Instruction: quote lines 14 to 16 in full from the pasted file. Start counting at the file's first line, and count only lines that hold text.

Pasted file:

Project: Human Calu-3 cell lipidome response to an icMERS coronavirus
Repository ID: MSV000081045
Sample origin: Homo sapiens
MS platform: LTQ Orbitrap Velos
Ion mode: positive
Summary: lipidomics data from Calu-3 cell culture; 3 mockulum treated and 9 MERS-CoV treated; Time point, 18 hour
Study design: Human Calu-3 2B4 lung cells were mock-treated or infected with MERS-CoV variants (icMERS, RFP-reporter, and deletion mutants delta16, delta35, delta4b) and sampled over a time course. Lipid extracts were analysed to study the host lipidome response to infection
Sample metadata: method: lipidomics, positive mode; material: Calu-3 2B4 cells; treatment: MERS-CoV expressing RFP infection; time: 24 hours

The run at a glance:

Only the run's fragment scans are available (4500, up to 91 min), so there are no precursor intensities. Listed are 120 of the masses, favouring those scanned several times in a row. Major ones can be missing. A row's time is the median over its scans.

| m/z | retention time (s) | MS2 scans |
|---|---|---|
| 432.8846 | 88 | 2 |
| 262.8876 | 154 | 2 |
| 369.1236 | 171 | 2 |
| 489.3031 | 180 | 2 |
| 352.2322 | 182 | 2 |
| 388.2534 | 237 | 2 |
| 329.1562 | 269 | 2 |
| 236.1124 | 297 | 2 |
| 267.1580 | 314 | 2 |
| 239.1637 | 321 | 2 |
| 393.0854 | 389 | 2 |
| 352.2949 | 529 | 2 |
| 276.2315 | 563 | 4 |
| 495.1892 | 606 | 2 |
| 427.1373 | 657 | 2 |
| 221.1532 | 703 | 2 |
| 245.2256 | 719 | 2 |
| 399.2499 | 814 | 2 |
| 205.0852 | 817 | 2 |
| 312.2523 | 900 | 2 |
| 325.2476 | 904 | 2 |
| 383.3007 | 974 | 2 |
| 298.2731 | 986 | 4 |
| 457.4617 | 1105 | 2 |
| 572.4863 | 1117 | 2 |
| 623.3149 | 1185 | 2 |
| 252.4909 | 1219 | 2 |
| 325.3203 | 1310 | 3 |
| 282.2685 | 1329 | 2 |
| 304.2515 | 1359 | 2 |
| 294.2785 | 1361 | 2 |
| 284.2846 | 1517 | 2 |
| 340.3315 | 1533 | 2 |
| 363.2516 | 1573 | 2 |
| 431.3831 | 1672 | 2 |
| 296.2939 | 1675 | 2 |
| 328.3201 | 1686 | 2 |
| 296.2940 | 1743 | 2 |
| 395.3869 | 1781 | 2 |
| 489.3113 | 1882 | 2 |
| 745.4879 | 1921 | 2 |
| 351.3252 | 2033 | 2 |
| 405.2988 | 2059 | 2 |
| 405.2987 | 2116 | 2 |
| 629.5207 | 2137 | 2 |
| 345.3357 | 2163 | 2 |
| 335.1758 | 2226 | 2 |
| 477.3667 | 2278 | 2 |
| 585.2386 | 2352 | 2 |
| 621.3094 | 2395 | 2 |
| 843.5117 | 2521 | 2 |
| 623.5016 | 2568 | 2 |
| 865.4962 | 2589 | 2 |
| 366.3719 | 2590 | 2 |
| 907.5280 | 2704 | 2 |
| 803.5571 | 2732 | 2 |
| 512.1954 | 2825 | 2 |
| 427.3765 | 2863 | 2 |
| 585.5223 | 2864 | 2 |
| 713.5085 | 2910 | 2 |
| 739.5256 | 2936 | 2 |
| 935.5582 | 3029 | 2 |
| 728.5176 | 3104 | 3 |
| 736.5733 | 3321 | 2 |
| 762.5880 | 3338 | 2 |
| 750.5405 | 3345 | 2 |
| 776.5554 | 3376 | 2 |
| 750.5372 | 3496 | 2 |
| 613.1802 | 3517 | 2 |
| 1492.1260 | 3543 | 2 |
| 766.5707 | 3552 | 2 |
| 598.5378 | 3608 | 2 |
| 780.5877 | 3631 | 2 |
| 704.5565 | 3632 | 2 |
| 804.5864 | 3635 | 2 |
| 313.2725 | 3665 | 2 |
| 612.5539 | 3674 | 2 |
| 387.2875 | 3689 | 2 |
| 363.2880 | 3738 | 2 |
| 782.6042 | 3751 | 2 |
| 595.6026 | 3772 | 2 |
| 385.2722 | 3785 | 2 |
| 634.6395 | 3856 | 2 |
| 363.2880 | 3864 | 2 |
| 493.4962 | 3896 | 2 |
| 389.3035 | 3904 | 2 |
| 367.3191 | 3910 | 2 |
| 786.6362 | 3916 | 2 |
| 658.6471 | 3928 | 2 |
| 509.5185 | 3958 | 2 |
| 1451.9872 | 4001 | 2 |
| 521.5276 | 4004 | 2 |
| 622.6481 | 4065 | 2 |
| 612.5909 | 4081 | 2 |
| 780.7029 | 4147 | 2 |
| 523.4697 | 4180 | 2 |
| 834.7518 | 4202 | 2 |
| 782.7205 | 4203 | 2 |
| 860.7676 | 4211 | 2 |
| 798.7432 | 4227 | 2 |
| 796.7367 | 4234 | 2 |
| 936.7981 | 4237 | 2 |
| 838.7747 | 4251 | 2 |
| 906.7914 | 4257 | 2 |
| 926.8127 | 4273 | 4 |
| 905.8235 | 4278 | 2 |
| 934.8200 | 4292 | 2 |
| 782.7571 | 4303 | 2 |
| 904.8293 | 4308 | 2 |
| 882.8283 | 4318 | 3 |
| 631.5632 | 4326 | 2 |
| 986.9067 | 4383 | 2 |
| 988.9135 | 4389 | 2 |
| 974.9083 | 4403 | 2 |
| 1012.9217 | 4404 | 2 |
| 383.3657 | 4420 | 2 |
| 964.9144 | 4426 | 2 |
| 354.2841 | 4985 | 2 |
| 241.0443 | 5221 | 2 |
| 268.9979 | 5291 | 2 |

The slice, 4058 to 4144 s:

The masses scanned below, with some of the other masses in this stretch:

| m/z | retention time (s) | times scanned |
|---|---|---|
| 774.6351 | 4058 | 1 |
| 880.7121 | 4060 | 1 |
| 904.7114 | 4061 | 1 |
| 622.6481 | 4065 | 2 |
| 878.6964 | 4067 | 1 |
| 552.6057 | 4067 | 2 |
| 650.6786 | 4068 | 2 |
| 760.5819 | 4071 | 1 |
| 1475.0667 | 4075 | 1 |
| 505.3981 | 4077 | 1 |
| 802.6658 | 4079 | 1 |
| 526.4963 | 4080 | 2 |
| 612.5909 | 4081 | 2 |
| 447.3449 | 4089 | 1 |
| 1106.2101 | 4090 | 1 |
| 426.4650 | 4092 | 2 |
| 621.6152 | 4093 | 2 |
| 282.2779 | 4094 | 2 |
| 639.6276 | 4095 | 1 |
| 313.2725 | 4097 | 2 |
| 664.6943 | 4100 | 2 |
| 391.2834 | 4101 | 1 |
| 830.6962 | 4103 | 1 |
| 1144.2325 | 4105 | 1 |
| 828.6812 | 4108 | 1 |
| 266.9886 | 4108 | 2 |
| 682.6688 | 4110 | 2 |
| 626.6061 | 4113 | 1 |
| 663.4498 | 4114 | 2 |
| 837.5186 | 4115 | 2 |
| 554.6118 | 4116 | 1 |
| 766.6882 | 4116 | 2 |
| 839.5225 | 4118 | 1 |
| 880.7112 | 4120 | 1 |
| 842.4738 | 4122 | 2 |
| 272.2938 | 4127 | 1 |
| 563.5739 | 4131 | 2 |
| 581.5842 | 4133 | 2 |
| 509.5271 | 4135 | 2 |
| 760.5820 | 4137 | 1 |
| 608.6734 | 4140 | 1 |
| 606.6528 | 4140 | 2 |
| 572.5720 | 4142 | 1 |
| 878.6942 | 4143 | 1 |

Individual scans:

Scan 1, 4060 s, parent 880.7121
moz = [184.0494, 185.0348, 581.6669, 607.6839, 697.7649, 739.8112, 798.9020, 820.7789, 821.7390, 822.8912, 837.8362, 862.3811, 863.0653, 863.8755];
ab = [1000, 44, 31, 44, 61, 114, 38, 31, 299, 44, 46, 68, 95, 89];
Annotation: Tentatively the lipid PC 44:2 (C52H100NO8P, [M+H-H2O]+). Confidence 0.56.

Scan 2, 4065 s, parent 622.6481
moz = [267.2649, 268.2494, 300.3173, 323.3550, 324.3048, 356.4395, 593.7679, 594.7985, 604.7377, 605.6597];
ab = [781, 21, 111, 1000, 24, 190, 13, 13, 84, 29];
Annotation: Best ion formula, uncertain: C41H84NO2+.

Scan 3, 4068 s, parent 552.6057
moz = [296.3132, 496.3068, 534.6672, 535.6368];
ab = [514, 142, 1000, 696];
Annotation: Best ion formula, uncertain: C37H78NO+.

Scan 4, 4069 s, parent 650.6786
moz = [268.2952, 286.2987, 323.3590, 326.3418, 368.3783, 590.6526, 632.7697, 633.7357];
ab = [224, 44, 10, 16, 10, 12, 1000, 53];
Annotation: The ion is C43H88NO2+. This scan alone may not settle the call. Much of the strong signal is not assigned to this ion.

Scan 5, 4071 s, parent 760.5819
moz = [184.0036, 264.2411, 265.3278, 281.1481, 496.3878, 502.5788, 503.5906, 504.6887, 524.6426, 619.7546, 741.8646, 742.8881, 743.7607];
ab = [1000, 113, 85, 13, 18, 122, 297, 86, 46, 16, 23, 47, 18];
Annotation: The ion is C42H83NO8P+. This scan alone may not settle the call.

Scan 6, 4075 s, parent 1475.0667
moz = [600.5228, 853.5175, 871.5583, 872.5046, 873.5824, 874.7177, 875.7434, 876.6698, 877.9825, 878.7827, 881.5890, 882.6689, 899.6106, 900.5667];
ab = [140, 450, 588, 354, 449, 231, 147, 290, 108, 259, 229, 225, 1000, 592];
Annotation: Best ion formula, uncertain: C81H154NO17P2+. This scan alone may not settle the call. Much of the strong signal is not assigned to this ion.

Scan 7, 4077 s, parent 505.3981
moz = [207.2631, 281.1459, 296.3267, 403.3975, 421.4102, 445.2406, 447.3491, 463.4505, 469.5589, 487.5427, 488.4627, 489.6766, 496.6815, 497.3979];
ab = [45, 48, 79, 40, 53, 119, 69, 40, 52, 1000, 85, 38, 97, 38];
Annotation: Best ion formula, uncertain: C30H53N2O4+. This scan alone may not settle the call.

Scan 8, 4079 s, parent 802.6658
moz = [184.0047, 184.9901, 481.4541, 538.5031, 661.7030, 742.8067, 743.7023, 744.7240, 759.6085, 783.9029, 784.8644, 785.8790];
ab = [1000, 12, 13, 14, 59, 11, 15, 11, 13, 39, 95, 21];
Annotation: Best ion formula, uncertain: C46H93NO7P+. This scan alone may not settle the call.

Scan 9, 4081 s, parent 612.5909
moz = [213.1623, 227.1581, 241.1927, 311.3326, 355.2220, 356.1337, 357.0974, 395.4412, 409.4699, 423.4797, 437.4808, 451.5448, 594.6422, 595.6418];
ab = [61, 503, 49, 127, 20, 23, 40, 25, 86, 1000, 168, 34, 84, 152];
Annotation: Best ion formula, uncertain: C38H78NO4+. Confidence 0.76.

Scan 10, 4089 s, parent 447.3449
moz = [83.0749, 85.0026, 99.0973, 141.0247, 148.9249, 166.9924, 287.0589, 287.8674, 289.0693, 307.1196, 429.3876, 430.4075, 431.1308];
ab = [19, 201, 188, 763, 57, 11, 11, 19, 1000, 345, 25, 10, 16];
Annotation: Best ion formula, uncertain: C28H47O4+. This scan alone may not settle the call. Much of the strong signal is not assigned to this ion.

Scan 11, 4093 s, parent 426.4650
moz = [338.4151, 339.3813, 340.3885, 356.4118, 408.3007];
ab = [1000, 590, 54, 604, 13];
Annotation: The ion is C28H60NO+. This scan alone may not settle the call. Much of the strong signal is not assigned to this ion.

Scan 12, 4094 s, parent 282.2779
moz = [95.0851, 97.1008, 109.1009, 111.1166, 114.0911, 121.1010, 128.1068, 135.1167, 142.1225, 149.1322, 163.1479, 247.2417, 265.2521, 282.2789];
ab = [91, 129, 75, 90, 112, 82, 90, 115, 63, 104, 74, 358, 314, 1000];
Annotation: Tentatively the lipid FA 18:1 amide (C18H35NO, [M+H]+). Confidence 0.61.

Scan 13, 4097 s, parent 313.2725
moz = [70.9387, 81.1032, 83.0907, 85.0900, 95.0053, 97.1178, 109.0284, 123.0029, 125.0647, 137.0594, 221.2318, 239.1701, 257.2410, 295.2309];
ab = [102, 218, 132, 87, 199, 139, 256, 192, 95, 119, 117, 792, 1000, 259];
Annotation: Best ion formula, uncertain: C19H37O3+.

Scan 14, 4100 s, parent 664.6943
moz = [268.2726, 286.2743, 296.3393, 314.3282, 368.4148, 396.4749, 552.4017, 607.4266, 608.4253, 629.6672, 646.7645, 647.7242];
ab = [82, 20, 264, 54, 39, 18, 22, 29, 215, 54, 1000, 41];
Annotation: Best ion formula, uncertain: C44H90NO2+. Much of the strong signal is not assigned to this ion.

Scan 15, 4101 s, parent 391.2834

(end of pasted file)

| 262.8876 | 154 | 2 |
| 369.1236 | 171 | 2 |
| 489.3031 | 180 | 2 |